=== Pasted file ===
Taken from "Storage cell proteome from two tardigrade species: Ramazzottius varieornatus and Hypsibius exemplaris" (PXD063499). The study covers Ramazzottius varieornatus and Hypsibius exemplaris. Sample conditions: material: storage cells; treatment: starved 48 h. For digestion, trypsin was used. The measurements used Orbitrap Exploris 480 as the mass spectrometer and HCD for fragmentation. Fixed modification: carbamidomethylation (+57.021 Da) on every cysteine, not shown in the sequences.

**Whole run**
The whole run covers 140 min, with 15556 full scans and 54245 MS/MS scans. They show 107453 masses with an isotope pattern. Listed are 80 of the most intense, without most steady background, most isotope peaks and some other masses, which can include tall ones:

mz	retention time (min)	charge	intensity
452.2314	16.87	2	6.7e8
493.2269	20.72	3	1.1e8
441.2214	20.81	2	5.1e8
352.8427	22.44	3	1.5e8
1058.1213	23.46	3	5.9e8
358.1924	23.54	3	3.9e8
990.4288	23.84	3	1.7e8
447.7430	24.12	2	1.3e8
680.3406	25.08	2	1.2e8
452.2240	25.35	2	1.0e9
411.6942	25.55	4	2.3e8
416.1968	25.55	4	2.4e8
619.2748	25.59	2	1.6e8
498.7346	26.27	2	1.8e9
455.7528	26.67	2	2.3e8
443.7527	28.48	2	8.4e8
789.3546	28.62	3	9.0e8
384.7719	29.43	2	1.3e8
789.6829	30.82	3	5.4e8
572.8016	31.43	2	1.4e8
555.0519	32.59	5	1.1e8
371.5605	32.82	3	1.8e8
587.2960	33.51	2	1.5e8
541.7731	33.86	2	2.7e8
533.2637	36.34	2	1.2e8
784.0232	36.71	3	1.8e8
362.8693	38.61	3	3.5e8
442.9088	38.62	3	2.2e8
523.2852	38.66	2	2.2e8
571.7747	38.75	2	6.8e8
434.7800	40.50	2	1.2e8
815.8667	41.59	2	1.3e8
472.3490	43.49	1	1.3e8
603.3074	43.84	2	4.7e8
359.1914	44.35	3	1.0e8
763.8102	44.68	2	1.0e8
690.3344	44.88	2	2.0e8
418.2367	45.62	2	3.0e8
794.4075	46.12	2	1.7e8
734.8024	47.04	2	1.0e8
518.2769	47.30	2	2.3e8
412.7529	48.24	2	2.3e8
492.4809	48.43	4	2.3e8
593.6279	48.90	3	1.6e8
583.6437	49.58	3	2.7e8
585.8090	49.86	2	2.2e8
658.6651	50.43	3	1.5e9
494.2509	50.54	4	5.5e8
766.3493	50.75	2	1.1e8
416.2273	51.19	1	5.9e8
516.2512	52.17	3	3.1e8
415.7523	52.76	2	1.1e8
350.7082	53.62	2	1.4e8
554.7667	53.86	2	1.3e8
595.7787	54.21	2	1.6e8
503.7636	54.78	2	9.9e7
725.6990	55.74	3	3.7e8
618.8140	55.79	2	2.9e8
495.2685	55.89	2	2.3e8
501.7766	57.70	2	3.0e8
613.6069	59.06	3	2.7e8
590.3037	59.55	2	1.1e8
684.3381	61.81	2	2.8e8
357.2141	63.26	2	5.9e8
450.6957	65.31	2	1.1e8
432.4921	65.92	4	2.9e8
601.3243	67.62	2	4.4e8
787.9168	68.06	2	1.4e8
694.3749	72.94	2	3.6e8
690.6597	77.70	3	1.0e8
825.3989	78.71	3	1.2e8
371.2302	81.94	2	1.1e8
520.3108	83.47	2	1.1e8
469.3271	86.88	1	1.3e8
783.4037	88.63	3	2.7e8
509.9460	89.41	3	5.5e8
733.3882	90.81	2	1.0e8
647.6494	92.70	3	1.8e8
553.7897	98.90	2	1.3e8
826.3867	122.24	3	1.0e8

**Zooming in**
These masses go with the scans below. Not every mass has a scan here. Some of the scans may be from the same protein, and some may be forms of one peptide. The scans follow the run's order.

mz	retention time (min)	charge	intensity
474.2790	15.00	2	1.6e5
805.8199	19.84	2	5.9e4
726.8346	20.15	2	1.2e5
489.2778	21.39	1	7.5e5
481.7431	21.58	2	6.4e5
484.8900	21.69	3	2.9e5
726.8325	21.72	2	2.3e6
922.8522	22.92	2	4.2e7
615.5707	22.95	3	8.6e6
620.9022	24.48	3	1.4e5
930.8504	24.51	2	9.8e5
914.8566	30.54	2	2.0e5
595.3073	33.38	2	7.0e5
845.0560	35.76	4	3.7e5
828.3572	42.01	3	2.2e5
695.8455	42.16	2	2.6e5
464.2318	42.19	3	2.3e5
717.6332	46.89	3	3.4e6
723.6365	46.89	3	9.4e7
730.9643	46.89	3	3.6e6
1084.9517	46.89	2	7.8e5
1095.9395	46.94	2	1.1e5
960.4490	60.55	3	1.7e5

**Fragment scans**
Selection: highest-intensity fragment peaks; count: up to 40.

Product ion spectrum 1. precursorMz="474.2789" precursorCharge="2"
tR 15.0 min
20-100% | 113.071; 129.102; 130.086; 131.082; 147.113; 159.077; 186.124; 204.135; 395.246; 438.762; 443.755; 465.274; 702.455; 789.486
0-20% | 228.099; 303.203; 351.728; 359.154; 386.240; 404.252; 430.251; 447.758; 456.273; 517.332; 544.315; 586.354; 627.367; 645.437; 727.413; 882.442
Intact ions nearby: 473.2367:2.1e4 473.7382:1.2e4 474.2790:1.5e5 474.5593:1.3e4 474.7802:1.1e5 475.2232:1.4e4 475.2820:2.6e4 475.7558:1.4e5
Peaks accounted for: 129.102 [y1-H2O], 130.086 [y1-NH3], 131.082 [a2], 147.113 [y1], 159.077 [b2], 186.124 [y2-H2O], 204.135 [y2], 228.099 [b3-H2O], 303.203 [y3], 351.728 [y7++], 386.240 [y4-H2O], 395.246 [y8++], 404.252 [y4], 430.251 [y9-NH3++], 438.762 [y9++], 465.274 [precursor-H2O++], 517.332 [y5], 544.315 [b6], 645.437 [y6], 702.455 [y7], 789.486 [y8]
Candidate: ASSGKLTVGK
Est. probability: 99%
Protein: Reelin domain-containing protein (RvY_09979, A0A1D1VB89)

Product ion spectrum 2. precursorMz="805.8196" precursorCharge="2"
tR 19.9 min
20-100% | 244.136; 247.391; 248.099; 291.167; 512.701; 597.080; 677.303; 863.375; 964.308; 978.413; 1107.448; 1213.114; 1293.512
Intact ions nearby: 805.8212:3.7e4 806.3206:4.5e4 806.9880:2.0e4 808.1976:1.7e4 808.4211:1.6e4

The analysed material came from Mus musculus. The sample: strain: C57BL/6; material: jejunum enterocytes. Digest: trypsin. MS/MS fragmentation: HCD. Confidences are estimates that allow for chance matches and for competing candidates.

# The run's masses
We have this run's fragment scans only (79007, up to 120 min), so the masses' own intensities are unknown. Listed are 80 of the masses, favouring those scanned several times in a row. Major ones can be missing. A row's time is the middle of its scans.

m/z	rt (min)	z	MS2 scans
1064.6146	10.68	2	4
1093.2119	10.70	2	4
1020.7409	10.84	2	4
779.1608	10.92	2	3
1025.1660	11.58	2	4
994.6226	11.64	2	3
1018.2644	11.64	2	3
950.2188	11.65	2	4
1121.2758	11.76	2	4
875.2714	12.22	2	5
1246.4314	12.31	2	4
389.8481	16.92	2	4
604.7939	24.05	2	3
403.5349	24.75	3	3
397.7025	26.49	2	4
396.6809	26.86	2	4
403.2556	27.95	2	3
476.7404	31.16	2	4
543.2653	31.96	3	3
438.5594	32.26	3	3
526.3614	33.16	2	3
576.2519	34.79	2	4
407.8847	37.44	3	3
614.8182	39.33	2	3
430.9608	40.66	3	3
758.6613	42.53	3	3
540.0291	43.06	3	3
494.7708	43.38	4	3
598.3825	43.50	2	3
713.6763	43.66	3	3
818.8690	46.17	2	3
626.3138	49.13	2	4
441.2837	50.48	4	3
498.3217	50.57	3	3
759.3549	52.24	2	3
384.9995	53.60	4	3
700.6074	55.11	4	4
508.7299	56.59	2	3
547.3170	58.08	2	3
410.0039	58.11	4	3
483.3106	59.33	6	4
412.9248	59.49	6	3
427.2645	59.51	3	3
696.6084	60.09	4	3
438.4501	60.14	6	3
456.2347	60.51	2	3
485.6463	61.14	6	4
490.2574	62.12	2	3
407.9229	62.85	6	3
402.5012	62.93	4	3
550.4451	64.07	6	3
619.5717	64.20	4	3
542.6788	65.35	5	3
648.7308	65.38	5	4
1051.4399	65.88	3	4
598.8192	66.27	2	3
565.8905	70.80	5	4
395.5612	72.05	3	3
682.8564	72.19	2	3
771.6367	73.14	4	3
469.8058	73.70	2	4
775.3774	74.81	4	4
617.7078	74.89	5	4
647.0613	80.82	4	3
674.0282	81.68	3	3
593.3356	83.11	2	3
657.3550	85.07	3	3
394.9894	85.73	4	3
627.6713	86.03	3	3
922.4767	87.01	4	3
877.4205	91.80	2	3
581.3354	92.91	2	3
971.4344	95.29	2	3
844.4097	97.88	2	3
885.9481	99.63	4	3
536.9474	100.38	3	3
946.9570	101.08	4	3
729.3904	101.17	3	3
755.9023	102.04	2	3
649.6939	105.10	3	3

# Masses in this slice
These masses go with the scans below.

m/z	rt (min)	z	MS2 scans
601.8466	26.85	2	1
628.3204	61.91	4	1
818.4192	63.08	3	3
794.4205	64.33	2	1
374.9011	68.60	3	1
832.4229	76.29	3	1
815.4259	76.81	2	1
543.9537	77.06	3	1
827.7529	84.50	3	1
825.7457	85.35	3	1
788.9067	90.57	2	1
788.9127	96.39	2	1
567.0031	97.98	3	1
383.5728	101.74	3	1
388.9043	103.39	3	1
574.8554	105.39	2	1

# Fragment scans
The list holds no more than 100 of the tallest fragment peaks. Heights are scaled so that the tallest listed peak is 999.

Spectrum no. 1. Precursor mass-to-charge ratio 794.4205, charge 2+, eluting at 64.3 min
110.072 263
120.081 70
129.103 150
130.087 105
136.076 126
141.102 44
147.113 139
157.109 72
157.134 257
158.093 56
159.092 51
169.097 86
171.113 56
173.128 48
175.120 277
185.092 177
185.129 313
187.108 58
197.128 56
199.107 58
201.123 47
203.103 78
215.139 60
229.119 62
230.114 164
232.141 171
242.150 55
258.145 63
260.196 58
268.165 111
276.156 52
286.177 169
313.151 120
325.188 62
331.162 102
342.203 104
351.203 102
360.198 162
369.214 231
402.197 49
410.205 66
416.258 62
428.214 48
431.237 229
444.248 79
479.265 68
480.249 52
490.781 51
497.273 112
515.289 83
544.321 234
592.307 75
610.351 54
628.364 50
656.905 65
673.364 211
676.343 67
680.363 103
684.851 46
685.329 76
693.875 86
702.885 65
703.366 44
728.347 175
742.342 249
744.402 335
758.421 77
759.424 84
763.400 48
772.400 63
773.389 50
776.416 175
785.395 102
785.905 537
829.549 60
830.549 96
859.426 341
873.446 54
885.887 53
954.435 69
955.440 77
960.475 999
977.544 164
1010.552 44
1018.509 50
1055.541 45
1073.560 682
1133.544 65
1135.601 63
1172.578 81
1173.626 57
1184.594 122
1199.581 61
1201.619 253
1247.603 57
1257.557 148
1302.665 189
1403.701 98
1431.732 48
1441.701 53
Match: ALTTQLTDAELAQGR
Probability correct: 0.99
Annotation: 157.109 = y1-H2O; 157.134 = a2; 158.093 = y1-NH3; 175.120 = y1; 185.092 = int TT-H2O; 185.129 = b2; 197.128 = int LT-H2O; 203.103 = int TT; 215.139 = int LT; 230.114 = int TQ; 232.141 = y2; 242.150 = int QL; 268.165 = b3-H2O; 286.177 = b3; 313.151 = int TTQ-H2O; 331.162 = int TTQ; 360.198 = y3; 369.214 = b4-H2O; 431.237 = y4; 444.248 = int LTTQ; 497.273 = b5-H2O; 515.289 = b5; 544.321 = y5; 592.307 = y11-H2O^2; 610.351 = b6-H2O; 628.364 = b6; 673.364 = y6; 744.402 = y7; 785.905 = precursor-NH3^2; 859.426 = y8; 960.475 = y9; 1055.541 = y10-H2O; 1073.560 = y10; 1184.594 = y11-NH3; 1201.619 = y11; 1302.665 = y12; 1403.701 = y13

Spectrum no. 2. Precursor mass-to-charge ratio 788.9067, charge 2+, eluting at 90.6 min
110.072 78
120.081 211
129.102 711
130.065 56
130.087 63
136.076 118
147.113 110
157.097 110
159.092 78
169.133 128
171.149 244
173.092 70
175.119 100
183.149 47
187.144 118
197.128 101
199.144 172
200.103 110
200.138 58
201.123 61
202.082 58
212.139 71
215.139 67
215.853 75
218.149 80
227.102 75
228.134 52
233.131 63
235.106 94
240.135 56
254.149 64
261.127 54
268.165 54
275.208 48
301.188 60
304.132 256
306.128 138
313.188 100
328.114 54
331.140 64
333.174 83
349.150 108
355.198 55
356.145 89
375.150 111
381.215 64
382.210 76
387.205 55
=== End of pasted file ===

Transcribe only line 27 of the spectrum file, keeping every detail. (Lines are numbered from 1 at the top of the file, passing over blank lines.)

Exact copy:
587.2960	33.51	2	1.5e8